|Jepson Flora Project: Jepson Interchange|
|TREATMENT FROM THE JEPSON MANUAL (1993)||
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Jepson Interchange (more information)
©Copyright 1993 by the Regents of the University of California
For up-to-date information about California vascular plants, visit the Jepson eFlora.
Rhizome-scale cells with adjacent walls dark brown to blackish, external clear
Leaf: petiole in transverse section with 1 X-shaped or 2 back-to-back C-shaped vascular strands; segment veins generally free
Sporangia in linear to oblong sori along veins; indusia linear, opening away from veins; stalk cells in 1 row; spores elliptic, winged
Genera in family: ± 10 genera (limits disputed), 650 species (most in Asplenium): worldwide, especially tropical.
Plants in soil or on rocks; rhizome generally short-creeping to erect
Leaves often tufted, generally glabrous; 1° axis often ± winged; blade simple or 1many-pinnate, rarely forked; 1° leaflets often asymmetric, upward side more developed
Sporangia in linear sori; indusia persistent, covering sori when young, later reflexed
Etymology: (Greek: spleen)
See the CNPS Inventory for information about endangerment and rarity.
Leaves 1-pinnate, many, clustered, 830 cm; petiole 15(8) cm, generally 0.51 mm wide, unwinged, dark red- to purple-brown, shiny; blade generally 12.5 cm wide, linear; 1° leaflets 2030 pairs, generally 512 mm, 5 mm wide, oblong, margin shallowly lobed ± throughout
Sporangia: sori generally 0.51.5 mm, generally 26 pairs per 1° leaflet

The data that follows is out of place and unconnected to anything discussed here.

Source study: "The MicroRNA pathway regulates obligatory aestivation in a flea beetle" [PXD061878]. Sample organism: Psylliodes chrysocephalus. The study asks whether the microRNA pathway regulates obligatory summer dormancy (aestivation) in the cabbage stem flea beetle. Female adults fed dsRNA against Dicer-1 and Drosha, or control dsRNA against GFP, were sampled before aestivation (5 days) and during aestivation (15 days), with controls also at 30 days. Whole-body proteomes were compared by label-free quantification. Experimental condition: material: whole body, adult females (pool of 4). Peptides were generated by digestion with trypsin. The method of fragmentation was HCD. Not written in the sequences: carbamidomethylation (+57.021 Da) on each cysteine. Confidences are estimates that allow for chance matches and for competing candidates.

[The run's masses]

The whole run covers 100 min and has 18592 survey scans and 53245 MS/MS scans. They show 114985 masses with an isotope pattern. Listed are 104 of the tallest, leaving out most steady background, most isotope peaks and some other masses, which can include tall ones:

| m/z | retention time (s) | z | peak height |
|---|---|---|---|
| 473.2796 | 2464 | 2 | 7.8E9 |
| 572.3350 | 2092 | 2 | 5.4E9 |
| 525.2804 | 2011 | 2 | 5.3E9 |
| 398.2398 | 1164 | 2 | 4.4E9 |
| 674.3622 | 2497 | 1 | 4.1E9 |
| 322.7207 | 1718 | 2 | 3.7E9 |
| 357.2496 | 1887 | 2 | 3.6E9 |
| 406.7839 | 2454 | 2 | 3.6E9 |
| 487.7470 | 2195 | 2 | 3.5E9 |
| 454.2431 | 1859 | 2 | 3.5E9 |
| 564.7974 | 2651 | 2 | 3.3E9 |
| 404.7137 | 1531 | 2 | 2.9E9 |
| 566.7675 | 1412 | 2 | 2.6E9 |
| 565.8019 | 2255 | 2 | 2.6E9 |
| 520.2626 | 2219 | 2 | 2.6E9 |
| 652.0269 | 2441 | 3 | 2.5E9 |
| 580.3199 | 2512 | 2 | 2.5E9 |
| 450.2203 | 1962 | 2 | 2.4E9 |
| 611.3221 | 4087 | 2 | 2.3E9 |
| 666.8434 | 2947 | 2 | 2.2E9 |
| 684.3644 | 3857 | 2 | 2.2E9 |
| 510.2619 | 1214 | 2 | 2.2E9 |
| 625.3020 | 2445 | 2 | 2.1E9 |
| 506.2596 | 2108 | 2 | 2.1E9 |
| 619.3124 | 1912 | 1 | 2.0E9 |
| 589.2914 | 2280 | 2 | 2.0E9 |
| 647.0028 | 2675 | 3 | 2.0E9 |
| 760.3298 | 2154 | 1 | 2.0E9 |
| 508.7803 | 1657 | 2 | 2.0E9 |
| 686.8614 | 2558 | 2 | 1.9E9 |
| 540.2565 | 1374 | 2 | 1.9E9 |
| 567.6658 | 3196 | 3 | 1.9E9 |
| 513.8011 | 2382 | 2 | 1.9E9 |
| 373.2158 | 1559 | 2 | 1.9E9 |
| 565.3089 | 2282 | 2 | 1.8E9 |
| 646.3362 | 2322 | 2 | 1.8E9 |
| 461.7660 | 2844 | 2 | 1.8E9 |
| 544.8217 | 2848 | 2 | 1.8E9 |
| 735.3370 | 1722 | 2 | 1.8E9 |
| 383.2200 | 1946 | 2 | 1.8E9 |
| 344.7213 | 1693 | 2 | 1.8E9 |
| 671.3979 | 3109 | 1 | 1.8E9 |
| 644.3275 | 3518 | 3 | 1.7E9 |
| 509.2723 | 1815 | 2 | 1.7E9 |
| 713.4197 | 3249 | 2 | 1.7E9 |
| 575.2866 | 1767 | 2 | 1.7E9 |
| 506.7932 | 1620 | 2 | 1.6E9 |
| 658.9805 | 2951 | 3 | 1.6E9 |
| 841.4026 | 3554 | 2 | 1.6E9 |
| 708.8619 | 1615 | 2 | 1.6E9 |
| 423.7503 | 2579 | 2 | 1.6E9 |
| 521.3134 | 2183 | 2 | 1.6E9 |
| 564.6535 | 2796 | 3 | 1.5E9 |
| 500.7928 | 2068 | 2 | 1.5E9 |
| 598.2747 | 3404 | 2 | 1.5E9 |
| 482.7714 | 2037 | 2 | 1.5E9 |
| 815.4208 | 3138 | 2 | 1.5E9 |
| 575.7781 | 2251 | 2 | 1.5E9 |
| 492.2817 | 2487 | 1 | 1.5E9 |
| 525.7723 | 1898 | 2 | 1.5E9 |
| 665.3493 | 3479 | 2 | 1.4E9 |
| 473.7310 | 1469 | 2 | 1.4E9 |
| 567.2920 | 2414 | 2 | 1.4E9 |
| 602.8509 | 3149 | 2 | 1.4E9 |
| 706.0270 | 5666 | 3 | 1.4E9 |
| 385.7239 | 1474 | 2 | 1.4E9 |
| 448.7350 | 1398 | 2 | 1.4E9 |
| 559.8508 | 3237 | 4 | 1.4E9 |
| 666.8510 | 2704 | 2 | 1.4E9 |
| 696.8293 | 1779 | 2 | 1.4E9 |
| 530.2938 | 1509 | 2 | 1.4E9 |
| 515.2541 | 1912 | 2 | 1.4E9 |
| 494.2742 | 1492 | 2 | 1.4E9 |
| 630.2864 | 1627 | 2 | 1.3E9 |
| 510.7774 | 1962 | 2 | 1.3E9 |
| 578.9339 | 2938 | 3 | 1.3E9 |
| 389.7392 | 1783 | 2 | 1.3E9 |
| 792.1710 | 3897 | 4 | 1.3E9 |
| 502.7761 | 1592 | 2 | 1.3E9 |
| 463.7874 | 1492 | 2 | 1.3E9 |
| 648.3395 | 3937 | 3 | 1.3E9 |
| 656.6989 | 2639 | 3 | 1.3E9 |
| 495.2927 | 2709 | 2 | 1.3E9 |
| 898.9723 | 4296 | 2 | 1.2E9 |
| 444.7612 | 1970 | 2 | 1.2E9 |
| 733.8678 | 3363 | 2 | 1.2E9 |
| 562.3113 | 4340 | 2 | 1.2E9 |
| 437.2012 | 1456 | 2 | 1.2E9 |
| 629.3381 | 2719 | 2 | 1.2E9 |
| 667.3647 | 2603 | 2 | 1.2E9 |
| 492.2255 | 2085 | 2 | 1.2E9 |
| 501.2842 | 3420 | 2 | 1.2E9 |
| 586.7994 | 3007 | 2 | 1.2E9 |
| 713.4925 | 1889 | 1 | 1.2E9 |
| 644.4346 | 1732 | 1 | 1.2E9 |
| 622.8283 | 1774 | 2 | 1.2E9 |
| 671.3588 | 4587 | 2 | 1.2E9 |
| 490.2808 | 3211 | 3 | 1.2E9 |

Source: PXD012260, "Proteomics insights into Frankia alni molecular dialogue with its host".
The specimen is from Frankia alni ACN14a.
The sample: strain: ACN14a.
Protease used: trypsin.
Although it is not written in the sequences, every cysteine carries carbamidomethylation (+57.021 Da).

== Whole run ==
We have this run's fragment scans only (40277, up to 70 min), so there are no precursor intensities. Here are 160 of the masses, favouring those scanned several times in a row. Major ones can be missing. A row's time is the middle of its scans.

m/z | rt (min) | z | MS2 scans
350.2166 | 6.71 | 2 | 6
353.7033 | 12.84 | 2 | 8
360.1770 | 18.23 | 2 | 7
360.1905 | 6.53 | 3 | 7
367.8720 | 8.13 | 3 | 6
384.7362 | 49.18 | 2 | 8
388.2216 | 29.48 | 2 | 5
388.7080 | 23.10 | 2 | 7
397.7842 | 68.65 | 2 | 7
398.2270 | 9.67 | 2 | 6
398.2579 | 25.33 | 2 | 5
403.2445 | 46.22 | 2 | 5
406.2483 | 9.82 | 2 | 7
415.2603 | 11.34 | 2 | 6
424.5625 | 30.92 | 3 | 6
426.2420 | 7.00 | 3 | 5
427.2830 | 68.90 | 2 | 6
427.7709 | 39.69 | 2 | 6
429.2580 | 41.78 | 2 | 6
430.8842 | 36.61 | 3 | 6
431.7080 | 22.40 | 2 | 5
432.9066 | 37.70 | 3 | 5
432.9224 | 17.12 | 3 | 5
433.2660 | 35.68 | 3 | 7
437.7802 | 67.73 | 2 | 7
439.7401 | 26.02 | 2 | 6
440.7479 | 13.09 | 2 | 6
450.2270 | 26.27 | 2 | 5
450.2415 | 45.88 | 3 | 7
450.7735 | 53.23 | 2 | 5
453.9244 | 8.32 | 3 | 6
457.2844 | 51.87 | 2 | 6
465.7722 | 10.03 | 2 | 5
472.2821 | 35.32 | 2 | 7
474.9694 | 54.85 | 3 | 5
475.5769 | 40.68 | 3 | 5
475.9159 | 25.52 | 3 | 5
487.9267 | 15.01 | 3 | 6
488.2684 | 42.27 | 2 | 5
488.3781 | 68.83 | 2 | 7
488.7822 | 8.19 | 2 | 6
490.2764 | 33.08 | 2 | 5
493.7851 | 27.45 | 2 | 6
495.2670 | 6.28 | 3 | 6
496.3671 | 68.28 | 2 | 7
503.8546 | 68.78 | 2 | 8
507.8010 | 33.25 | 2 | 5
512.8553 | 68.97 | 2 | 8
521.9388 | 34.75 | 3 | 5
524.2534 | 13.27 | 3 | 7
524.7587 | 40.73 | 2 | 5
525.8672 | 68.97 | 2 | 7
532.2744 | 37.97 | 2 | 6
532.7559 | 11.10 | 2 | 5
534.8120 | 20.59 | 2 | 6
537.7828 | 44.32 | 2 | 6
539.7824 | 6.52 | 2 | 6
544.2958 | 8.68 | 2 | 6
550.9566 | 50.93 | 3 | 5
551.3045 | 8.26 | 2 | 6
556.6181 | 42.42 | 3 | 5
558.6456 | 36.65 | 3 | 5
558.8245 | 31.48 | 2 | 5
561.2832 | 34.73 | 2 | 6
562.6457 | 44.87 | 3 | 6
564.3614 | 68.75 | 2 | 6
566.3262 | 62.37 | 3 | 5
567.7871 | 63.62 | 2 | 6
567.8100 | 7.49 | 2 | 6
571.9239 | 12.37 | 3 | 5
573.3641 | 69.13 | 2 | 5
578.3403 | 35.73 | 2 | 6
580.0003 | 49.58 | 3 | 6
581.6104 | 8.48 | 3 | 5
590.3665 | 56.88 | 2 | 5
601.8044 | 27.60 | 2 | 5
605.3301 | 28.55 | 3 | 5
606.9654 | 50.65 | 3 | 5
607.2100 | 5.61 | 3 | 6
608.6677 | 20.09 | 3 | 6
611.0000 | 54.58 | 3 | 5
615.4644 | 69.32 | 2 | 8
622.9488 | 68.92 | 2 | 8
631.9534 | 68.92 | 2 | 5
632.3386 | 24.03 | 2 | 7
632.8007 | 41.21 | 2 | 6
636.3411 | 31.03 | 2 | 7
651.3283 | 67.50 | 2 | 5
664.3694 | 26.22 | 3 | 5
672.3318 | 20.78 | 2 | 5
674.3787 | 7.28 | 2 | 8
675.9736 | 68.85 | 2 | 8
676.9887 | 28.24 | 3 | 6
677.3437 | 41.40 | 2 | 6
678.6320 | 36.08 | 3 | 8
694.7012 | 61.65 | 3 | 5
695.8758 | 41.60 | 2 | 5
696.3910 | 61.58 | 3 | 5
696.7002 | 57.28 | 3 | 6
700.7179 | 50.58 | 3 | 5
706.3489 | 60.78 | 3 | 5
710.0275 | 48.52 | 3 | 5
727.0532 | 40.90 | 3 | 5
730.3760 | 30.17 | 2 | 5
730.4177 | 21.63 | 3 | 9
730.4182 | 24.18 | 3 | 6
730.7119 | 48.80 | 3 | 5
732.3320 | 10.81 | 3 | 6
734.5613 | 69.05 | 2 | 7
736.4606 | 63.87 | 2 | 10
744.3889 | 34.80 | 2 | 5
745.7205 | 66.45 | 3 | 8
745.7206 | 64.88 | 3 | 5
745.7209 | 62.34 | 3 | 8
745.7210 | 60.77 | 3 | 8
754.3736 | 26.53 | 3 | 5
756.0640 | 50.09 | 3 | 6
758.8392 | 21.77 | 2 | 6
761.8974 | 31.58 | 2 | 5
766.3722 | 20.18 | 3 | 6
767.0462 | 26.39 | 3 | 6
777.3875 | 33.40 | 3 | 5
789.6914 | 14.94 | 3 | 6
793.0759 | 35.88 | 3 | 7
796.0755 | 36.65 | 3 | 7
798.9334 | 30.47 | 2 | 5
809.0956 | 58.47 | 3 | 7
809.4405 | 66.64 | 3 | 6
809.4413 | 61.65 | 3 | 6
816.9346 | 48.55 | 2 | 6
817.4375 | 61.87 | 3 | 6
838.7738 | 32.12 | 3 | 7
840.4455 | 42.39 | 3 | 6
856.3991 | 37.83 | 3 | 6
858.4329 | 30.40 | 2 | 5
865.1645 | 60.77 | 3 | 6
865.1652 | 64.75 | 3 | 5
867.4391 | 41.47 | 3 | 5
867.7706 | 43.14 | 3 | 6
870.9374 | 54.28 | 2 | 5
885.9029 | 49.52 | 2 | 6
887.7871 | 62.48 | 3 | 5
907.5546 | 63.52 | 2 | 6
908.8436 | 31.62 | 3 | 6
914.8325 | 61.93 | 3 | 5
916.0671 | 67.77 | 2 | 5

Ecology: Base of overhanging boulders
Elevation: 5001000 m.
Bioregional distribution: South Coast, San Gabriel Mountains, Peninsular Ranges
Distribution outside California: n Baja California
Horticultural information: DRN, SHD: 2, 3; DFCLT.
|YOU CAN HELP US make sure that our distributional information is correct and current. If you know that a plant occurs in a wild, reproducing state in a Jepson bioregion NOT highlighted on the map, please contact us with that information. Please realize that we cannot incorporate range extensions without access to a voucher specimen, which should (ultimately) be deposited in an herbarium. You can send the pressed, dried collection (with complete locality information indicated) to us (e-mail us for details) or refer us to an accessioned herbarium specimen. Non-occurrence of a plant in an indicated area is difficult to document, but we will especially value your input on those types of possible errors (see automatic conversion of distribution data to maps).|